Posted on Categories Discover Magazine
Most breeds of chicken go around barefoot, with no feathers on their talons. But a new study found a simple genetic method to reverse this, neatly transforming scales into something else. Even the smallest changes in gene expression can affect embryonic development.
The researchers’ method, carried out through the so-called Sonic Hedgehog pathway, could also help explain how scaly dinosaurs eventually evolved into lineages of small, feathery birds.
The study took 11-day-old incubating chicken eggs and held them up a bright light, a process called “egg candling” that illuminated the embryo inside.
This allowed researchers to inject a chemical into the still-developing chicken that stimulated the Sonic Hedgehog pathway, all without changing the chicken’s DNA.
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When the chickens hatched, they had downy feathers on their feet, on the footpads and digits, and these feathers later developed into adult ones that grew in clusters out of the skin.
Somehow, tweaking Sonic Hedgehog had caused the entire system to change, from scales to conventional feathers. And if one fell out, it grew back, as with those on the rest of the chicken’s body.
“Our results indicate that an evolutionary leap from scales to feathers does not require large changes in genome composition or expression,” says Michel Milinkovitch, a professor in the Department of Genetics and Evolution at the University of Geneva, in a press release. “Instead, a transient change in expression of one gene, [Sonic Hedgehog], can produce a cascade of developmental events leading to the formation of feathers instead of scales.”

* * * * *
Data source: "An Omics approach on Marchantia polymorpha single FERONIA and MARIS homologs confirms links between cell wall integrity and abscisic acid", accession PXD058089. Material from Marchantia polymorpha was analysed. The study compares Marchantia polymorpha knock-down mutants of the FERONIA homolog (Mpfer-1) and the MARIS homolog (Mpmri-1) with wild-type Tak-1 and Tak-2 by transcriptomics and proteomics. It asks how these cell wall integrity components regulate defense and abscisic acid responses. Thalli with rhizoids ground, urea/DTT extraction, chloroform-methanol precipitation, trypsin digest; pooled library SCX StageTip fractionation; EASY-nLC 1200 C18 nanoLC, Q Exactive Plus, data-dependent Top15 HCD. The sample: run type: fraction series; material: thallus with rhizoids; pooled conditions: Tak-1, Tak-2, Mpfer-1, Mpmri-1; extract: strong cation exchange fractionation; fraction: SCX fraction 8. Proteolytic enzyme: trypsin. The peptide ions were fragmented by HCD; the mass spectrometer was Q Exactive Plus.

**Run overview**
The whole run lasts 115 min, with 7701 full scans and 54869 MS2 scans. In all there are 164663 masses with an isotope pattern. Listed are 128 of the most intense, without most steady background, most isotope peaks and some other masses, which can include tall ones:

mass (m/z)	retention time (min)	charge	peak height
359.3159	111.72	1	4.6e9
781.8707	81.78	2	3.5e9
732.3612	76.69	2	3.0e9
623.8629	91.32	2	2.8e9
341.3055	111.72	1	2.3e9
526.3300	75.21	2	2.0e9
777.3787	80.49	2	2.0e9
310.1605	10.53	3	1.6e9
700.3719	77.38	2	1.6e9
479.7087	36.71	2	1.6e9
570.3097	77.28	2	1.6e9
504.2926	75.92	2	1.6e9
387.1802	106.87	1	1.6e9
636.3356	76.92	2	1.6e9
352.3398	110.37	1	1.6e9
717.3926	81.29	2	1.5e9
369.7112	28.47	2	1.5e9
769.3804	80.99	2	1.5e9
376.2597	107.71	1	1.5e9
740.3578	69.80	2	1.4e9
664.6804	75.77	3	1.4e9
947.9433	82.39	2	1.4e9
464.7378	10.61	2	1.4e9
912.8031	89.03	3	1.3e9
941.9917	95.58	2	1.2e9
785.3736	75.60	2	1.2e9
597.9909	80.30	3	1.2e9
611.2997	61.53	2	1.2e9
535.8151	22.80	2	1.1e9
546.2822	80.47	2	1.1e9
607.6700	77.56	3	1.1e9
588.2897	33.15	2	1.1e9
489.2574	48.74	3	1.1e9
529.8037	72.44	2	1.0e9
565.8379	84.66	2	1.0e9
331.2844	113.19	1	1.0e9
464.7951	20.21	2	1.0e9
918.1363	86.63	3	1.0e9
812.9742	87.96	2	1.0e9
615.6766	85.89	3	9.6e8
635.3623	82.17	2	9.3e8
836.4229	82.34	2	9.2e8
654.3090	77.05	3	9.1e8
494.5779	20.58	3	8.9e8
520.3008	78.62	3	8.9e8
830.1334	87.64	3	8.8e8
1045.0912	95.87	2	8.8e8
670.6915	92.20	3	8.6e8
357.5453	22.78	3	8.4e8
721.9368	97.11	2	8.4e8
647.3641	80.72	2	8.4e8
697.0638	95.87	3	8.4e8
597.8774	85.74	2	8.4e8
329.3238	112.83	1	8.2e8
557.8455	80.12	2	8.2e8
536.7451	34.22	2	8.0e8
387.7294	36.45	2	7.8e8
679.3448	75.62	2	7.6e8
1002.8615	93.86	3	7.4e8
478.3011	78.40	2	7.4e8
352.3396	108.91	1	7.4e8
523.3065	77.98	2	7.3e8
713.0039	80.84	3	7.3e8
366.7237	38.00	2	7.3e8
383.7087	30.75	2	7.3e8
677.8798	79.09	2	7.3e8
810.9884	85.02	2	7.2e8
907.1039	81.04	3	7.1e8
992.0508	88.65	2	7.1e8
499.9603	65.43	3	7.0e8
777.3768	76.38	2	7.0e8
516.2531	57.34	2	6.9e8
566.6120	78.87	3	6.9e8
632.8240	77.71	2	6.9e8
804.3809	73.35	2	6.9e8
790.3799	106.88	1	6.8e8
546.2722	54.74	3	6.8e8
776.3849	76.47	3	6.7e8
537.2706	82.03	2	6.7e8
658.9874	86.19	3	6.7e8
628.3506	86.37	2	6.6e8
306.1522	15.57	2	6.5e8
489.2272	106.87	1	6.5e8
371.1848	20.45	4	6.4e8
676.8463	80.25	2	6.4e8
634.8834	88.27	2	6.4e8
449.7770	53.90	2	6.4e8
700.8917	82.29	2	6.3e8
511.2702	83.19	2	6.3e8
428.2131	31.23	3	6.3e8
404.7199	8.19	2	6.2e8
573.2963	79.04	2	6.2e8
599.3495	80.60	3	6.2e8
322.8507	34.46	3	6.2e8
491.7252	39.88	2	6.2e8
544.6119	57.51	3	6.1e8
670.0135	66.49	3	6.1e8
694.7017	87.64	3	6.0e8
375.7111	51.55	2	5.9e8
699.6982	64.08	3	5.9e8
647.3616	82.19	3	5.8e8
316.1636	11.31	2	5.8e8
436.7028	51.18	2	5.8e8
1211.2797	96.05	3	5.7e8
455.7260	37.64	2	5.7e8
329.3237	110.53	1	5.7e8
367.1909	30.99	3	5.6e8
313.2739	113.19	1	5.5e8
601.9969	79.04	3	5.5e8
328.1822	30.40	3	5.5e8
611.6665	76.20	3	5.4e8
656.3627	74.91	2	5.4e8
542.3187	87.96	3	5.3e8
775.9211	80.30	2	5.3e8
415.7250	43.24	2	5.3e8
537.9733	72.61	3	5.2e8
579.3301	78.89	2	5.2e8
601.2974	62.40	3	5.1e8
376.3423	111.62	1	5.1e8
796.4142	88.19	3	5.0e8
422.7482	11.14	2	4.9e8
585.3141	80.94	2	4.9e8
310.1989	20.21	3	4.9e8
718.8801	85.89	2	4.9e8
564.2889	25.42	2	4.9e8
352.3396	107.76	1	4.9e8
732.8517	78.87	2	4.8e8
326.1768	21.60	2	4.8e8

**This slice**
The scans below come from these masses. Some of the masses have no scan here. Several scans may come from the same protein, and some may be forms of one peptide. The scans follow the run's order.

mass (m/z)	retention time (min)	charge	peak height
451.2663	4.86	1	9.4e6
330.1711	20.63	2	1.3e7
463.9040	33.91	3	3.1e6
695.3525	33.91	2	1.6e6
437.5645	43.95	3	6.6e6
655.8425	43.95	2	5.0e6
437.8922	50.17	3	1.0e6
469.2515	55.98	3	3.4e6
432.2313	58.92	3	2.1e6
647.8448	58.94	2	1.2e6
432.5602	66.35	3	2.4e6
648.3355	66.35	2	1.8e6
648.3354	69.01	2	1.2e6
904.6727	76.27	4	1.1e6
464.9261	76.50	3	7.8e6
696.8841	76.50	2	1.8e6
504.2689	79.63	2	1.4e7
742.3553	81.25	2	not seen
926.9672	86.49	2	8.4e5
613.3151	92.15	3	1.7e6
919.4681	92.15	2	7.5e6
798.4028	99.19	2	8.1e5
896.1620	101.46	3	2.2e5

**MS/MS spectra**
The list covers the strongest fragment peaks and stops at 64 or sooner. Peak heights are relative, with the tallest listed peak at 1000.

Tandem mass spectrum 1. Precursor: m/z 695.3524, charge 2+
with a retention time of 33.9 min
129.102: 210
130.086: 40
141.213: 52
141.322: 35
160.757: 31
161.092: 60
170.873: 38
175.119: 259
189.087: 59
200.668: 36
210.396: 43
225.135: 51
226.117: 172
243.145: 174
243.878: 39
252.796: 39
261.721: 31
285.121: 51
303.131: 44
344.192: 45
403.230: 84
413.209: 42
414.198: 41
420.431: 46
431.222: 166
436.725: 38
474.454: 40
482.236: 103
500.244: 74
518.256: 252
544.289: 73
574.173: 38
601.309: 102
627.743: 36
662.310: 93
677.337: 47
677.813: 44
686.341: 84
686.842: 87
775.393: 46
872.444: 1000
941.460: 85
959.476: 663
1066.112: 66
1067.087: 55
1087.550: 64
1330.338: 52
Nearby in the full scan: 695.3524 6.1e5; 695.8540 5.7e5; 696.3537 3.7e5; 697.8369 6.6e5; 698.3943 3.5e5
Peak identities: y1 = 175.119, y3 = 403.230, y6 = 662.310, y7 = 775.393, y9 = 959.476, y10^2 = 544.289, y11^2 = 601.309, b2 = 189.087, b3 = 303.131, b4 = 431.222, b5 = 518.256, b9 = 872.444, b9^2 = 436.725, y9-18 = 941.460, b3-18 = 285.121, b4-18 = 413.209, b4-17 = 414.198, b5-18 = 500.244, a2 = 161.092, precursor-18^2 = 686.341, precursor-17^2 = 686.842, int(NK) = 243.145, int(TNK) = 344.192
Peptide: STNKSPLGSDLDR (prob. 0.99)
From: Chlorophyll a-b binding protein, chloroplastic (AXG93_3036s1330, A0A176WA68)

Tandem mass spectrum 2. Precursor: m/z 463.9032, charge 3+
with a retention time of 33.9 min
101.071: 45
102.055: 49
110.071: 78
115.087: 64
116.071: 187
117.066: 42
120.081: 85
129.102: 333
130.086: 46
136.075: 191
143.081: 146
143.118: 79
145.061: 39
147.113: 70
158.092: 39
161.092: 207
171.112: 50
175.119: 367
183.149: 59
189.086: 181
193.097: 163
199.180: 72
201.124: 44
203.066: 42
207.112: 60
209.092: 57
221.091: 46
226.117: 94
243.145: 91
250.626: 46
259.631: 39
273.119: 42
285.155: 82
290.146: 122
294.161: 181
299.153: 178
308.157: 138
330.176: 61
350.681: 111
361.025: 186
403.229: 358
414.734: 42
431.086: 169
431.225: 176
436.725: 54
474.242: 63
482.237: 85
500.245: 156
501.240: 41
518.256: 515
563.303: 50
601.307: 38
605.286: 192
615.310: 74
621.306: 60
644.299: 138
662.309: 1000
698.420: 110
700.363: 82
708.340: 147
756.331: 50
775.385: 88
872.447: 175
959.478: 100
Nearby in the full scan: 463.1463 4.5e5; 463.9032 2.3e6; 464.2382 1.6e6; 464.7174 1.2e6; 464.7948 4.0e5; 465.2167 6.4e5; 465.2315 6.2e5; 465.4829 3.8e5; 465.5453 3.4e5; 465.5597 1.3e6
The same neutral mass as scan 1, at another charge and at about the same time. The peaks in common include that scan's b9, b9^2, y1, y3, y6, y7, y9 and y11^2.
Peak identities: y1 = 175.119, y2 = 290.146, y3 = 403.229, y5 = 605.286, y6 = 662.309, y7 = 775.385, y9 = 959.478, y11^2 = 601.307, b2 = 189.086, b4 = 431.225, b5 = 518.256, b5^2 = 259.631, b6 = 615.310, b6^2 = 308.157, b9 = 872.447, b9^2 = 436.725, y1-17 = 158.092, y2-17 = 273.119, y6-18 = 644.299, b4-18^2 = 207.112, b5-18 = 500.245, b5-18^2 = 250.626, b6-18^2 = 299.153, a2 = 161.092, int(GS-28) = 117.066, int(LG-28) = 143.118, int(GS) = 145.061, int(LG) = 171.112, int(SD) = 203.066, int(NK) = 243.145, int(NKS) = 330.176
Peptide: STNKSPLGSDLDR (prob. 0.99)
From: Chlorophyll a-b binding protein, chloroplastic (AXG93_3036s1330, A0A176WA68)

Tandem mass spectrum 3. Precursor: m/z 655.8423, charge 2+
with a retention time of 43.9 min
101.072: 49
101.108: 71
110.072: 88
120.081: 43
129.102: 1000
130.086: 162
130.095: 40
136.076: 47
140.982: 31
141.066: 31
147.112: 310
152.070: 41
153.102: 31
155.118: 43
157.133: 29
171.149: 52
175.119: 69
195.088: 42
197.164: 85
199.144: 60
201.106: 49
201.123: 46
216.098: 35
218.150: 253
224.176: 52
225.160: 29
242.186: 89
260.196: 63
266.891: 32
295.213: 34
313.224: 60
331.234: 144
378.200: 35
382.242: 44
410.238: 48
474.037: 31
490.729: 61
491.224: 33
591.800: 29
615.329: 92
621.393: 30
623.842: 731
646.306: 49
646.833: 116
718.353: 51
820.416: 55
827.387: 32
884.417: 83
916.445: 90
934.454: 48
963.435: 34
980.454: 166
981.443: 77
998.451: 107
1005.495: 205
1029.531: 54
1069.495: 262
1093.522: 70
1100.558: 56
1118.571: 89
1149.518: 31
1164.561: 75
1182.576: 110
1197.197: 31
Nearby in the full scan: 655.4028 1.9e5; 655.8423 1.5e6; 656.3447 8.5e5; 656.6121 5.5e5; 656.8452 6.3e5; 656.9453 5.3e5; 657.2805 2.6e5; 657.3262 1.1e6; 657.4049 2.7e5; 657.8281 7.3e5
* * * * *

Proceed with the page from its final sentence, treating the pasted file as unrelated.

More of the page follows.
Chicken feathers are just one example of vertebrate “skin appendages,” with others including scales, spines, hair, teeth and nails. These tend to have “highly conserved early developmental processes,” the study says, meaning they come from a surprisingly narrow list of pathways, including Sonic Hedgehog (SHH).
To ensure that the chemical injected into the eggs activated SHH alone, the researchers performed RNA analysis on a series of eggs arrested at different stages of development. They found the chemical activated only Sonic Hedgehog, meaning it must have been responsible for the foot feathers.
This pathway plays a critical role in vertebrate development, including the formation of the neural tube, which forms the brain and spinal cord in humans, and the so-called “limb buds,” which become the arms and legs.
SHH plays such a pivotal role in developing the human embryo that defects in the SHH protein or pathway can cause a disorder, holoprosencephaly (HPE). The right and the left sides of the brain fail to separate, causing facial deformities. Depending on the severity of the case, a child born with HPE may die at a young age or live to be an adult.
In 1980, biologists Christine Nusslein-Volhard and Eric Wiechaus first identified the SHH gene in fruit flies – though they called it Hedgehog at the time. They had noticed that flies with poor Hedgehog functioning grew unusual segments and bristles in spiny clumps, like a hedgehog.
Later, a post-doc researcher named Robert Riddle picked the name “Sonic Hedgehog” for the mammalian version of the gene, having recently seen his daughter read a Sonic comic book.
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